1

In the 1992 adventure game The Dagger of Amon Ra, the protagonist Laura Bow has the following conversation with her colleague, Crodfoller T. Rhubarb:

Laura: What can you tell me about Crodfoller T. Rhubarb?
Crodfoller: You're talking to him.
Laura: No, I mean the real Crodfoller T. Rhubarb.
Crodfoller: There's another Crodfoller T. Rhubarb? No two sets of parents would be that cruel.

That makes me think that the name "Crodfoller T. Rhubarb" must contain some sort of pun, but I can't see what it is. I'm not a native speaker, though. Does anybody see the joke in this?

  • I don't see any obvious pun. It's simply a ridiculous version of the (often southern US) practice of giving children names which are supposed to appear sophisticated. (But no doubt the author chose "Crodfoller" because it sounds like it could be a pun, or a corruption of some other word.) – Hot Licks May 9 '16 at 12:12
5

There's no pun in the name; rather, it's a throwback to a stereotype of 19th- and 20th-century American popular culture. When an author wanted to depict a certain type of character - generally the most important man in a small town, usually in the South - the template was to give him a ridiculous-sounding first and last name, and always to include his middle initial.

Al Capp's long-running comic strip Li'l Abner is one famous source of these names; he invented characters named Bashington T. Bullmoose and Jubilation T. Cornpone, among many others.

  • 1
    So the joke on the Sheriff, Roscoe P Coltrane ,in The Dukes of Hazzard, is that he should be an important man in town but instead toadies to Boss Hogg... Being from UK I never realised the name form was 'coded'. :D – Spagirl May 9 '16 at 7:16
  • 1
    I'd never thought of that - and I was a big fan when I was a kid! I'm not sure that the creators of the show put that much thought into it, but the symbolism certainly works! – MT_Head May 9 '16 at 7:36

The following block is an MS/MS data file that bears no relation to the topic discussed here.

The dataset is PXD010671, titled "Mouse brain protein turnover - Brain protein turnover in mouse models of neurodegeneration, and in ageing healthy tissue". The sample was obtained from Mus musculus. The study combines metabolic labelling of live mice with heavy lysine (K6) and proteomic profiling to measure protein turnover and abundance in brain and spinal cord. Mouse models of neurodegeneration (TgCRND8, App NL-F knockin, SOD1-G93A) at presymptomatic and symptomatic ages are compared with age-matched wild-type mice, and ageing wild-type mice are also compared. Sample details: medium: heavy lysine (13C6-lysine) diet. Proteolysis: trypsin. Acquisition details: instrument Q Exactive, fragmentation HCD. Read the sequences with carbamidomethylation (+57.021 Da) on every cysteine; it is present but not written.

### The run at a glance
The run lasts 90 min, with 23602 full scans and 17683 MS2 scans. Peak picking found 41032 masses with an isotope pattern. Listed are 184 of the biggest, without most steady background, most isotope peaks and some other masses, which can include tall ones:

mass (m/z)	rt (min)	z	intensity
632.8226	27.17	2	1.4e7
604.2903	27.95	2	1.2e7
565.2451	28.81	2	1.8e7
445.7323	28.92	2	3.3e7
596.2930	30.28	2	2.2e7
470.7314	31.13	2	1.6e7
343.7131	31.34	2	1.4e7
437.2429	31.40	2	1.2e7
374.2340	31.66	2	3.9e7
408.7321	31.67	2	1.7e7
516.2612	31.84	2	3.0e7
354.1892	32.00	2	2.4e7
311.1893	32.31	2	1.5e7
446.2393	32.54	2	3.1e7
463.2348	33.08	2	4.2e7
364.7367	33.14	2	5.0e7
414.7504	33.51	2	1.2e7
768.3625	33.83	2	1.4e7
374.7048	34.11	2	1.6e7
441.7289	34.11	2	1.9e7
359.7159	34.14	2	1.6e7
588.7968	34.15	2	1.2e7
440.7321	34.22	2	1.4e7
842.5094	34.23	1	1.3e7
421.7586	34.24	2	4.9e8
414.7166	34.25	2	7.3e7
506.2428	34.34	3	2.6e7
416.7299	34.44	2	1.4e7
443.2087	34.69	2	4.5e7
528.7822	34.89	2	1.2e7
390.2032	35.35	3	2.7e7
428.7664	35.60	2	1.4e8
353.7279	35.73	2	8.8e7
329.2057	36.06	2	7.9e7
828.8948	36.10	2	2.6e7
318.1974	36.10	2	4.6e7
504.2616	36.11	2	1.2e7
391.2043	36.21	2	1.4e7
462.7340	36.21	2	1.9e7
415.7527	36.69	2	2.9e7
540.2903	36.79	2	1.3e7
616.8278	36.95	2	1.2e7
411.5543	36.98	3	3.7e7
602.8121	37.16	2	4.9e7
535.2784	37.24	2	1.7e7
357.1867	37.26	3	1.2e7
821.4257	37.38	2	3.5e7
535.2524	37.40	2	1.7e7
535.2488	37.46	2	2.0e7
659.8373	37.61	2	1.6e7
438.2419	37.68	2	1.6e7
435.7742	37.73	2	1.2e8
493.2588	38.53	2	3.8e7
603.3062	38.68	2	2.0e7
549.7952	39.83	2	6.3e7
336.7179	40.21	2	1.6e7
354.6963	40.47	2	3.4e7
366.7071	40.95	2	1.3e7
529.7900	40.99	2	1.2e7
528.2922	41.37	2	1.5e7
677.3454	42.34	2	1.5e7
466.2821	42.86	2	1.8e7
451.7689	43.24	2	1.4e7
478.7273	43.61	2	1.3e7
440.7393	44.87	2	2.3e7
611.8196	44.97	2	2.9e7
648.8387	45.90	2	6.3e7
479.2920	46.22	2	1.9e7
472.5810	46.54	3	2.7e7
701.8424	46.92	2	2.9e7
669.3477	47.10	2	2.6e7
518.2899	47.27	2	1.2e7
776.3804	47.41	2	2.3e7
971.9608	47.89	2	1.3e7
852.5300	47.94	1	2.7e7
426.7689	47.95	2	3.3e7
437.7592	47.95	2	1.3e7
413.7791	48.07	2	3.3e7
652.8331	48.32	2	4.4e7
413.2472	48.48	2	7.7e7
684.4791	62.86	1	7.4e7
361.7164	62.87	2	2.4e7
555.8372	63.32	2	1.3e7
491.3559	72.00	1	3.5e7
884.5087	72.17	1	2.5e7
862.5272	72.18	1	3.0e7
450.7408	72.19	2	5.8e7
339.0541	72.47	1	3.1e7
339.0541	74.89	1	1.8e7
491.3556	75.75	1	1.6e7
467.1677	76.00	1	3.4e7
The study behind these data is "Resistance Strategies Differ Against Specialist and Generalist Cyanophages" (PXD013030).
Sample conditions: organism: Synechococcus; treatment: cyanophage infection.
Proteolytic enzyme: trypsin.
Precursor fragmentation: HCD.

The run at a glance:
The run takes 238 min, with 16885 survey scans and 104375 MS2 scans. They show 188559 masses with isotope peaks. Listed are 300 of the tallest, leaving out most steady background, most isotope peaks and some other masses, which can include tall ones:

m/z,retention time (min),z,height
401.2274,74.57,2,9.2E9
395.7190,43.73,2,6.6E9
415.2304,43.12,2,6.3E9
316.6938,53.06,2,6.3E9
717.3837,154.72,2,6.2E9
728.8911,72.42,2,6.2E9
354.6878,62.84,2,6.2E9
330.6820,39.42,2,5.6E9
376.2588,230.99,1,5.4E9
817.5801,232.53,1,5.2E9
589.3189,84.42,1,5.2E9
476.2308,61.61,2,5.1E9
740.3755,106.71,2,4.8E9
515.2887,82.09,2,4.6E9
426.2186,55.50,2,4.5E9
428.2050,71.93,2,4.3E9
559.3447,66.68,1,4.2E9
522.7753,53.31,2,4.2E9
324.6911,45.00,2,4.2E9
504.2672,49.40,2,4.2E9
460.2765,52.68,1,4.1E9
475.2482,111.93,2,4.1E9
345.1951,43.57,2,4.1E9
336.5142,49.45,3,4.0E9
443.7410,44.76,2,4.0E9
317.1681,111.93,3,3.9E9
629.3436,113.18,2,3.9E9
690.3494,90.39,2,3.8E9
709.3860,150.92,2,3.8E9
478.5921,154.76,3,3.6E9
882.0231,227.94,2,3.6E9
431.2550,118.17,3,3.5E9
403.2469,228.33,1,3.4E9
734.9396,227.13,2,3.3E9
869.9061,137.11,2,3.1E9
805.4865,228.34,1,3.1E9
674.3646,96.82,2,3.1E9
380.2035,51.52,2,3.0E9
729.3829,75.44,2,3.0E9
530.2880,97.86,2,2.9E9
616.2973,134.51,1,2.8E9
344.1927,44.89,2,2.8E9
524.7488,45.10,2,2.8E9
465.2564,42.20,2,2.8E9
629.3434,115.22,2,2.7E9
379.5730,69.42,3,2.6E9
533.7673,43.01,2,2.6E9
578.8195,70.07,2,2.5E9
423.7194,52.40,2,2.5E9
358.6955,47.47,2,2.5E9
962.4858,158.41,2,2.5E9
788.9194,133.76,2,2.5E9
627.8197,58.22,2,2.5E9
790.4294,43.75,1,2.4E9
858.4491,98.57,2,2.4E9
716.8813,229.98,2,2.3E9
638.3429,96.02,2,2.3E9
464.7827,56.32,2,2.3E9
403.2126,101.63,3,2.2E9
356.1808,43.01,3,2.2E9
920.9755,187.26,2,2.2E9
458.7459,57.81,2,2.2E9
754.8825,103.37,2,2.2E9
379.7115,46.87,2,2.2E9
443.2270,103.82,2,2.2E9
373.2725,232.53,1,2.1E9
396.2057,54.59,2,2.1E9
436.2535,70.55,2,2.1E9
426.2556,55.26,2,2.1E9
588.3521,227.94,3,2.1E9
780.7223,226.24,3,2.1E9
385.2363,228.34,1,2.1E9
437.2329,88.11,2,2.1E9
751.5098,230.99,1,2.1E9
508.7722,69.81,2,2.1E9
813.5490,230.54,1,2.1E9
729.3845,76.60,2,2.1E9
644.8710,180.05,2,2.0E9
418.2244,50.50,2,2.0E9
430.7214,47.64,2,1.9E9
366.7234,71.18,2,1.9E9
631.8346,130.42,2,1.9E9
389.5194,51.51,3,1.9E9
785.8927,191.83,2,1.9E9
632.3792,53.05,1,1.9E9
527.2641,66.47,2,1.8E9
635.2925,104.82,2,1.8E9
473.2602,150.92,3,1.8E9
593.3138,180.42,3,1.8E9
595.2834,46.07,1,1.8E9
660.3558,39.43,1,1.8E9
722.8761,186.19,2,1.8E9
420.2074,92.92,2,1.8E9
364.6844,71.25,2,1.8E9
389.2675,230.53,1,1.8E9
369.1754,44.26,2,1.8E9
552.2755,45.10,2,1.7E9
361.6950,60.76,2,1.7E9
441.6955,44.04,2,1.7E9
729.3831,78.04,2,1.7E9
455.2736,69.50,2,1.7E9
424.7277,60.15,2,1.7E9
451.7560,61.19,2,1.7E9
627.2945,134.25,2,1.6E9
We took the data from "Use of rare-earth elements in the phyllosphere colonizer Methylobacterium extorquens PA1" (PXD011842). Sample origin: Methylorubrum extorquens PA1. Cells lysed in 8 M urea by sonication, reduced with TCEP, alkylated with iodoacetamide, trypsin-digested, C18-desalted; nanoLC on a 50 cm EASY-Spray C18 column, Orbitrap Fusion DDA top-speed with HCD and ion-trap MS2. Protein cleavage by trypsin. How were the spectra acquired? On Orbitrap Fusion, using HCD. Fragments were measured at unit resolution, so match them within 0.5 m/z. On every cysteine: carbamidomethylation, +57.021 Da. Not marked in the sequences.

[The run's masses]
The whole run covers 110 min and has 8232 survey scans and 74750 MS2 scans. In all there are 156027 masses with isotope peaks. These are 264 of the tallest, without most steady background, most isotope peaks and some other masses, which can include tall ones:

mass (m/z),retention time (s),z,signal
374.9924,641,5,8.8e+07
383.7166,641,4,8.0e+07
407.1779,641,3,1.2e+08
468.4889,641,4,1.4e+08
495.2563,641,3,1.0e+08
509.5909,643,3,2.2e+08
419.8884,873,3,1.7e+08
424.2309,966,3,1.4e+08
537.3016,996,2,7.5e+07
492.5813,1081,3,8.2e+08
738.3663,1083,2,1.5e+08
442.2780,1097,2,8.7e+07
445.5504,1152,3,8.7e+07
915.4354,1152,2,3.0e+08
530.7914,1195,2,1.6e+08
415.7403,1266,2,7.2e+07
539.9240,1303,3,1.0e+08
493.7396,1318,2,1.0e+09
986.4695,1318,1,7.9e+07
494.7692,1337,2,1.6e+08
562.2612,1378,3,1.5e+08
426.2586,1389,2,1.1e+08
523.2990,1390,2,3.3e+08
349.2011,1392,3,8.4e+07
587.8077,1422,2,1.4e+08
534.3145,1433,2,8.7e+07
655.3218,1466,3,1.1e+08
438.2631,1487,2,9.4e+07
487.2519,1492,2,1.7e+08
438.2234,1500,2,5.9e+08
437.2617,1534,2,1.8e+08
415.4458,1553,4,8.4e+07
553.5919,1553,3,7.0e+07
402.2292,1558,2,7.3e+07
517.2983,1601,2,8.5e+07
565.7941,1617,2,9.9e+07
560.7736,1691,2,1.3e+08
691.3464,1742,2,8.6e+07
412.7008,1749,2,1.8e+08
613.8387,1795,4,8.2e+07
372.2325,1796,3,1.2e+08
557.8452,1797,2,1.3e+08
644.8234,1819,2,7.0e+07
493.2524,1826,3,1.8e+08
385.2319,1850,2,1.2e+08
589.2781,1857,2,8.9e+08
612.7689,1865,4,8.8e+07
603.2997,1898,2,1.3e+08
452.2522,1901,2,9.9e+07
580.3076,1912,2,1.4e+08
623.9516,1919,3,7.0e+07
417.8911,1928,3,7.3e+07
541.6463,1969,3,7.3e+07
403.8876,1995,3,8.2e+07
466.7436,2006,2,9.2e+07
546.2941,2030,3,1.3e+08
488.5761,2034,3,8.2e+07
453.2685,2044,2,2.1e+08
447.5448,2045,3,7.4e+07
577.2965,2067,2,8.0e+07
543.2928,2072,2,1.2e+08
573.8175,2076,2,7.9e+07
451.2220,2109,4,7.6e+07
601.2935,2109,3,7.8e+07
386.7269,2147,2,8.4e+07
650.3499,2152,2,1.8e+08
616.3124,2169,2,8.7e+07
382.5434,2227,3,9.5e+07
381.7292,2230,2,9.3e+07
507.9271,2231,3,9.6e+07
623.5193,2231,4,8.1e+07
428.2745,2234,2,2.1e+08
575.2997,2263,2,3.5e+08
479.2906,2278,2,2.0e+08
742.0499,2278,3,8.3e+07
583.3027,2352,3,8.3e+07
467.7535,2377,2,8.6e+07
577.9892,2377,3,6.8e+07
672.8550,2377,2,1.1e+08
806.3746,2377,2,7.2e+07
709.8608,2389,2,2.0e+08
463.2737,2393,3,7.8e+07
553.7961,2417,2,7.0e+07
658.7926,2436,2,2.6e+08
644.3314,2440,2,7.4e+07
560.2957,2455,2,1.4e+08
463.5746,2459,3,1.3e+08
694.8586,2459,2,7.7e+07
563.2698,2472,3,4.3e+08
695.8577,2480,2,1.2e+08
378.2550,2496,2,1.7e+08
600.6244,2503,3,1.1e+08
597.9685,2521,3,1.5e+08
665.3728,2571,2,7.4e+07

• James Best did frequently emphasize the "P" when the character introduced himself, which makes me think it was on purpose. – Gerald Nov 23 '16 at 17:06
-1

No, I don't.

Sadly,I think it is an example of what I would describe as creative isolation. (That is entirely my own expression).

In the last couple of decades popular culture seems to have less and less to do with the actual world. When Chaucer told his tales, Shakespeare wrote his plays, and Dickens composed stories, when Orwell and Huxley devised their science fiction, and especially in the 50s and 60s, when authors like Stan Barstow, Dennis Potter, and especially John Osborne were around, literature and the creative arts were about the kind of people and things authors saw around them.

Something has now atrophied from literary representation. Society seems to have lost the ability to comment upon itself, and has become vaguely ridiculous, - and we are poorer for it.

Health Warning. This has been written by me, a person of a certain age. My children would not agree with me. And if you have a different view feel free to down vote it.

  • Feel free to down vote it But don't feel free to driveby downvote it. That practice is abhorrent and a plague on this site. Obviously, I am not the downvoter. In fact, ... – deadrat May 9 '16 at 7:29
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    @WS2: oh wow, and there I was thinking that Macbeth's 3 witches, The Tempest's Ariel and Caliban, Dickens's ghosts of Christmas weren't real, they were just literary devices. – Reinstate Monica May 9 '16 at 7:54
  • @deadrat I can't give either you or Chappo full marks I'm afraid since you failed to mention A Midsummer Night's Dream. But 7 out of ten anyway. – WS2 May 9 '16 at 8:07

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